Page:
Jesus also, that he might sanctify the people with his own blood, suffered outside the gate. Therefore, let us go forth to him outside the camp, bearing his reproach. For we have no continuing city here, but we seek one to come.
Select a thought to read by choosing a collection, the month, and then the day:
“You are bought with a price; do not be slaves of men.”
Paul, in 1Corinthians 7:23
Preacher Clark told us that God doesn’t want His children to act as a doormat for anyone. That is, God is not pleased when we bow before the unrighteous and knowingly allow sinful people to take advantage of us. When the righteous fall down before the wicked, Solomon said, it is like “a troubled fountain and a corrupt spring.” In other words, it is poison for those who partake of it. Solomon also said, “the lying tongue hates those who are afflicted by it.” The world will respect the man who “turns the other cheek” when he is persecuted for righteousness sake, but it will only scoff at the man who willfully allows the world to take advantage of him. Yes, Jesus did say that we are to be harmless as doves, but he also said that we are to be as wise as serpents. There is a right balance of the attributes of the Spirit to which we must attain if we are to be like Christ.
Was Jesus being “harmless as a dove” when he drove the money-changers out of His Father’s temple? Some of God’s children will stand by and watch as truth is being trampled and goodness condemned, as if that is humility. But it is not; it is cowardice. We are not the servants of men; we are the servants of God.
Recently, I was talking with a woman who was being taken advantage of on her job. She was crying as she told me of how much was being demanded of her by a new boss and the impossible load of work she was expected to bear. She didn’t see any way she could do all that was being asked of her, and she was right. Instead of feeling sympathy for her, however, the Spirit of God became indignant with her. Why was she allowing the world to abuse God’s temple? Why wasn’t she driving the money-changers out so that she could have peace and God could be praised in His house again? “You are bought with a price,” wrote Paul, “do not be slaves of men.” Jesus has bought us; this is his temple. Do not let men abuse it! I bluntly replied to her, “What’s the point of you coming out of Christianity and then allowing the world to use you up? If you will not allow Christian ministers to use you up for their glory, why will you allow business men to do it for theirs?”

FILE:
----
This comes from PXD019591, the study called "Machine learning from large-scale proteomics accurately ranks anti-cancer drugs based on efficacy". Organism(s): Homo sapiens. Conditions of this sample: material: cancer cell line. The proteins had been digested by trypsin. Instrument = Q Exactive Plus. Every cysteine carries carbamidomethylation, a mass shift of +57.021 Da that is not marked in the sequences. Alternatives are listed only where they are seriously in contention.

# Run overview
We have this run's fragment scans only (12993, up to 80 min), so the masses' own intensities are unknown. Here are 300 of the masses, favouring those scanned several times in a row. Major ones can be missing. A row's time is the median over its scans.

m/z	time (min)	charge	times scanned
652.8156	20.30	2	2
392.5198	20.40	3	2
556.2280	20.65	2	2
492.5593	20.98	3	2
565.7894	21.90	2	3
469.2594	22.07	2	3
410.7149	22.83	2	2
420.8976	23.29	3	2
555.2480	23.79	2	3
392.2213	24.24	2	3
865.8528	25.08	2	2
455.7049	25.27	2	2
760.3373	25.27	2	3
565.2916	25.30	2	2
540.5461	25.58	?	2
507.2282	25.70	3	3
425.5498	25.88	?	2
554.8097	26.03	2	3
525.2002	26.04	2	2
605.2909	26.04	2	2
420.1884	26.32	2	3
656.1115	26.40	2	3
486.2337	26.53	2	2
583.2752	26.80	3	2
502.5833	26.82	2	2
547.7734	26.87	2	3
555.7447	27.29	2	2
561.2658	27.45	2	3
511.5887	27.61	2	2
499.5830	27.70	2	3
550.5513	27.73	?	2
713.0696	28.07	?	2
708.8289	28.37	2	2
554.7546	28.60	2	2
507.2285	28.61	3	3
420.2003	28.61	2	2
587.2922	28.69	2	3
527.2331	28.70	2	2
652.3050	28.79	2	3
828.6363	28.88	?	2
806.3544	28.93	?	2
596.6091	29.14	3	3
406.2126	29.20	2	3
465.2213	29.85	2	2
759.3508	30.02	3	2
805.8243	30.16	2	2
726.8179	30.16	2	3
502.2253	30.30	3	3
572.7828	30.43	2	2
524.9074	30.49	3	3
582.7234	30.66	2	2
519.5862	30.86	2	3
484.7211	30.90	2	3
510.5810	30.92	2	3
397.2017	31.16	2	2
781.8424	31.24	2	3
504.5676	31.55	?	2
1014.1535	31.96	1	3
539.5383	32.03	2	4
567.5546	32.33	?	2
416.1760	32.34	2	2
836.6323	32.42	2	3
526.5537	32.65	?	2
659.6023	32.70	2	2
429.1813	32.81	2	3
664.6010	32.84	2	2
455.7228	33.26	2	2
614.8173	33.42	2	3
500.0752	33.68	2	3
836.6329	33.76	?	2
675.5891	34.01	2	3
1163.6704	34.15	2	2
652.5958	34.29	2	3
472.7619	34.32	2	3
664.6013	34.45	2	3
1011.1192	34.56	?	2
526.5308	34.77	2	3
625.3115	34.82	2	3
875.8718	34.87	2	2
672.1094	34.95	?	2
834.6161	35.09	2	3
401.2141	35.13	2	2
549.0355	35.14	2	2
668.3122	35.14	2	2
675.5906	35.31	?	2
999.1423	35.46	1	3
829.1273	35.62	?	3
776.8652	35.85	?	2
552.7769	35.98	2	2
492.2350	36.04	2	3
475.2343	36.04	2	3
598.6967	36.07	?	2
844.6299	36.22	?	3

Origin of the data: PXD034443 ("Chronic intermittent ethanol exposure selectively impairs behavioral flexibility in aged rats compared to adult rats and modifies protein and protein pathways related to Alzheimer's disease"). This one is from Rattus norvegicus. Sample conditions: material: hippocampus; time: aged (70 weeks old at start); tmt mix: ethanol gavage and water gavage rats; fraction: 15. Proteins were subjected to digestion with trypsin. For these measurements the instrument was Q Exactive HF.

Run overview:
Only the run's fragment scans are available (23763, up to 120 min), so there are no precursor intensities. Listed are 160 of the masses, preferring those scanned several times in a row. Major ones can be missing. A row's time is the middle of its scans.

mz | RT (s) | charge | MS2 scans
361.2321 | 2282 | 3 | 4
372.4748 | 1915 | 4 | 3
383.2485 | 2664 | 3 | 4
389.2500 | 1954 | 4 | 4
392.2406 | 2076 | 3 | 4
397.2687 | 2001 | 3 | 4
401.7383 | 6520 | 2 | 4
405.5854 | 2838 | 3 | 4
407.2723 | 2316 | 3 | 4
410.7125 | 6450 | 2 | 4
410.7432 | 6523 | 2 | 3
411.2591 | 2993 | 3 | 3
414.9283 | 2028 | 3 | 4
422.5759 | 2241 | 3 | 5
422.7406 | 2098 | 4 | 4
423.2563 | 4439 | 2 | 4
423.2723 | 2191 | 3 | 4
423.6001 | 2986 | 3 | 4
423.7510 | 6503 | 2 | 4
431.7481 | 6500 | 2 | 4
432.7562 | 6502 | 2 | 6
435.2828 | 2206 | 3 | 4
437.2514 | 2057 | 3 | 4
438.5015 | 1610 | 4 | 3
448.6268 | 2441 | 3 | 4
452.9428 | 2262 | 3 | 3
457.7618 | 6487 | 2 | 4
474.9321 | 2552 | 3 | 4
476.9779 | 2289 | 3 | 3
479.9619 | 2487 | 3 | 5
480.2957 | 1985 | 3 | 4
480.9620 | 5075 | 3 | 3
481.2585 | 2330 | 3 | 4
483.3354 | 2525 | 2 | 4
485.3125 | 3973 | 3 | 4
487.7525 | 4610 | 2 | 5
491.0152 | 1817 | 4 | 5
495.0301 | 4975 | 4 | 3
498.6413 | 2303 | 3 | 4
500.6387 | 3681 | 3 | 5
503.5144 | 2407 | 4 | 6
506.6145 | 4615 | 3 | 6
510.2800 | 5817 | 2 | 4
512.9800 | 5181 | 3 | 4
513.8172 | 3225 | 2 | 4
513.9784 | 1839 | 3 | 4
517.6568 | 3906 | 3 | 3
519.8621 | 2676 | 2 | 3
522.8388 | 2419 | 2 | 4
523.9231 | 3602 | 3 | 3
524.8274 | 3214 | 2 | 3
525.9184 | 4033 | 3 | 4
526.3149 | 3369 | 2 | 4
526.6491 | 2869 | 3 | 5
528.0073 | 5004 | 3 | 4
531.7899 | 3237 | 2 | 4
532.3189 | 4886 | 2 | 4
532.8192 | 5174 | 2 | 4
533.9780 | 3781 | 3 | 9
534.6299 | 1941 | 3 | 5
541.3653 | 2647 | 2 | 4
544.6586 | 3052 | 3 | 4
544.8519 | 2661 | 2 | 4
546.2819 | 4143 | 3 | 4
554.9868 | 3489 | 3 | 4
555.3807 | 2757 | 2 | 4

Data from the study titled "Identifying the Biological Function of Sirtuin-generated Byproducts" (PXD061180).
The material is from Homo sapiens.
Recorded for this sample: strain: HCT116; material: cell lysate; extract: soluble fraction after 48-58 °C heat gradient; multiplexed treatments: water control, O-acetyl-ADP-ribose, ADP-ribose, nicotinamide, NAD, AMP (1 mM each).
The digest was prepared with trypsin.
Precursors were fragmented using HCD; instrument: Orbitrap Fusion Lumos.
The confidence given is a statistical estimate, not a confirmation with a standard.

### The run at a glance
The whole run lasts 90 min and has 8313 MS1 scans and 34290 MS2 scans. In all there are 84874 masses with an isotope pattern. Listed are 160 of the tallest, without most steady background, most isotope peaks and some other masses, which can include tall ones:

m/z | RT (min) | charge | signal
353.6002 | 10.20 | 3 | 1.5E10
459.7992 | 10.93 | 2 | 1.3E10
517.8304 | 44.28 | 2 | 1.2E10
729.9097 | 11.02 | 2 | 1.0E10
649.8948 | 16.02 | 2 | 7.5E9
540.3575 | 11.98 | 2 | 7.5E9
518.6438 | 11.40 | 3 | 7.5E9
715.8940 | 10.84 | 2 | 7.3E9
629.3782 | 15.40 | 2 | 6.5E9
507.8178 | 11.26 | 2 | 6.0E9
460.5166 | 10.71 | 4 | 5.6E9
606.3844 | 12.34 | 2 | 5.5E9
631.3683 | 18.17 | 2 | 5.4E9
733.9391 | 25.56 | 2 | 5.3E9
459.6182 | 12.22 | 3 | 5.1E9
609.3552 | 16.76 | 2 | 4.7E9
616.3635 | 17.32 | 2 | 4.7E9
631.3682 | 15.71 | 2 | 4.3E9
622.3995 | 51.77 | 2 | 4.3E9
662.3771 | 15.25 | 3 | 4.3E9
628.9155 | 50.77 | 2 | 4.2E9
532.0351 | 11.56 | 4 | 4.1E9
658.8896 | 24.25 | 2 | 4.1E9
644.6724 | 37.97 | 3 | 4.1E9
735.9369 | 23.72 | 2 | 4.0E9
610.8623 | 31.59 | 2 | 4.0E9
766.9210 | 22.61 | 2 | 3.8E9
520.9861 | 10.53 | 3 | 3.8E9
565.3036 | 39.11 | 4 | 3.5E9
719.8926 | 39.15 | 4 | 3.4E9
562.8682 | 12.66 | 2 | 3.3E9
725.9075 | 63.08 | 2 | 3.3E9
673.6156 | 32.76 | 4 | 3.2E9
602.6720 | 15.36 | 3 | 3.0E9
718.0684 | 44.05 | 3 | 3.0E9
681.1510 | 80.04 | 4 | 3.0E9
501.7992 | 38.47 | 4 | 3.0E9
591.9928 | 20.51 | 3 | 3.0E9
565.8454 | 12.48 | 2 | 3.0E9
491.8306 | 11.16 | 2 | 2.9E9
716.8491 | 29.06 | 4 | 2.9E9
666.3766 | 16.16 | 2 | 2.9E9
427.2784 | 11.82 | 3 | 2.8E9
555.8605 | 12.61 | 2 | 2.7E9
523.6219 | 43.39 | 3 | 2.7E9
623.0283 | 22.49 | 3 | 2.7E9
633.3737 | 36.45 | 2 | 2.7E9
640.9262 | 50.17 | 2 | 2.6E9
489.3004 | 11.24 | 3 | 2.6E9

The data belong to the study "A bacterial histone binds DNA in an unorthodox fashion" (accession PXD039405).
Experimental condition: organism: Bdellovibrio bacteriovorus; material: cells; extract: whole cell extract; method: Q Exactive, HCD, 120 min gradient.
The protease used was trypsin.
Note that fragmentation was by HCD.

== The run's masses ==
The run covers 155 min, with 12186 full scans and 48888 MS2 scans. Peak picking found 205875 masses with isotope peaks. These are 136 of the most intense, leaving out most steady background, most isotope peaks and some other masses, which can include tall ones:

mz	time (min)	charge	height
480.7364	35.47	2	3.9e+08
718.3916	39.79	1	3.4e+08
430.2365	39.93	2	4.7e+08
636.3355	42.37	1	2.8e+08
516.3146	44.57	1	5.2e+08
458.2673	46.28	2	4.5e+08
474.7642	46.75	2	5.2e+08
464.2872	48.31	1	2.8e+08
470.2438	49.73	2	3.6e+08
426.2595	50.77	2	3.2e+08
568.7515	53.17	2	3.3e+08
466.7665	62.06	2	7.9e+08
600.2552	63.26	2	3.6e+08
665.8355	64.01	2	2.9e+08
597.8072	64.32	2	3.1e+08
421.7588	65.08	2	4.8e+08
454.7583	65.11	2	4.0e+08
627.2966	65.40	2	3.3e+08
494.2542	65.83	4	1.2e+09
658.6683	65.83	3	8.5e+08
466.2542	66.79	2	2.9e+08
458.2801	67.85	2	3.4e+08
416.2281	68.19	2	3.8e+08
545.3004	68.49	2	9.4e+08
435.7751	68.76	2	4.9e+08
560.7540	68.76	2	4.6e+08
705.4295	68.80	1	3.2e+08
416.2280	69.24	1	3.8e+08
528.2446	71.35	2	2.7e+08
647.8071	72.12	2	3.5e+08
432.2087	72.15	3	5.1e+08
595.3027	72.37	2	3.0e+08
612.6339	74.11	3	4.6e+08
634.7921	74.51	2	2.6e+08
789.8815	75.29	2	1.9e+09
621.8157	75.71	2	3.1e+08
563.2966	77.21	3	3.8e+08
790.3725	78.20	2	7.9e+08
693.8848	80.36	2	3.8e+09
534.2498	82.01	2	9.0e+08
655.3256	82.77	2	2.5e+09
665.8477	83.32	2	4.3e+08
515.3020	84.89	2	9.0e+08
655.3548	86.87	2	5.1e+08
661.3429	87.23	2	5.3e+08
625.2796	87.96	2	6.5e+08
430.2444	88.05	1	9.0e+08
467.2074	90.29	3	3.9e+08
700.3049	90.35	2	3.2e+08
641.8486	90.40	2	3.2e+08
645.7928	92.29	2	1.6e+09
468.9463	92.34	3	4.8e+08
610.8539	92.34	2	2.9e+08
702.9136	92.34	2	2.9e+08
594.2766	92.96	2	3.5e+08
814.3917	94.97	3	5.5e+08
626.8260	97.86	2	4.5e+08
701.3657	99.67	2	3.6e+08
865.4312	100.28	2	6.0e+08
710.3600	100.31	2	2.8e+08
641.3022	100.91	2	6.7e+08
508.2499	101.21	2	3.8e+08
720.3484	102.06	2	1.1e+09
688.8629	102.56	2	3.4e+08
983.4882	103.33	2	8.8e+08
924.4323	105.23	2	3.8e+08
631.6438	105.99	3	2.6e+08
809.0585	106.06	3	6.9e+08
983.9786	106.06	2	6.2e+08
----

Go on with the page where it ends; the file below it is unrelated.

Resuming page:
The spirit of the world is the spirit of Christianity. That religion uses God’s children up with responsibilities and ceremonies that God never intended for His children. If we will not allow the spirit of the world that is in Christianity to use us for its own vain glory, then why would we allow the world of unbelieving sinners to use us up for it’s own vain glory? It is the same spirit. And it takes the same faith to overcome both of those evils.
The word of the Lord came to me last year for a certain brother whose appearance of humility impressed everyone he met. I was commanded to warn this brother to see to it that his humility come from the heart, and not allow it to degenerate into a mere appearance. I delivered that word of God to him in the presence of a room full of witnesses in my house. But he failed to fear God and put it into practice. Because appearances impress men and gain us praise and respect from them, we are tempted to act so that men will honor us as righteous, but God judges the heart. And He must have foreseen that this humble-appearing brother was headed toward that dead end, for that brother, still as meek in appearance as ever the last time I saw him, has now fallen away from righteousness altogether to pursue his own ways. God knows. We cannot judge who is truly humble by what we see or hear. Some very proud men know how to appear humble. But it is a matter only of the heart.
No, God does not want His children to be anyone’s doormat. True humility is neither blind or foolish; rather, it is wise and just, and it makes us nobody’s fool or plaything.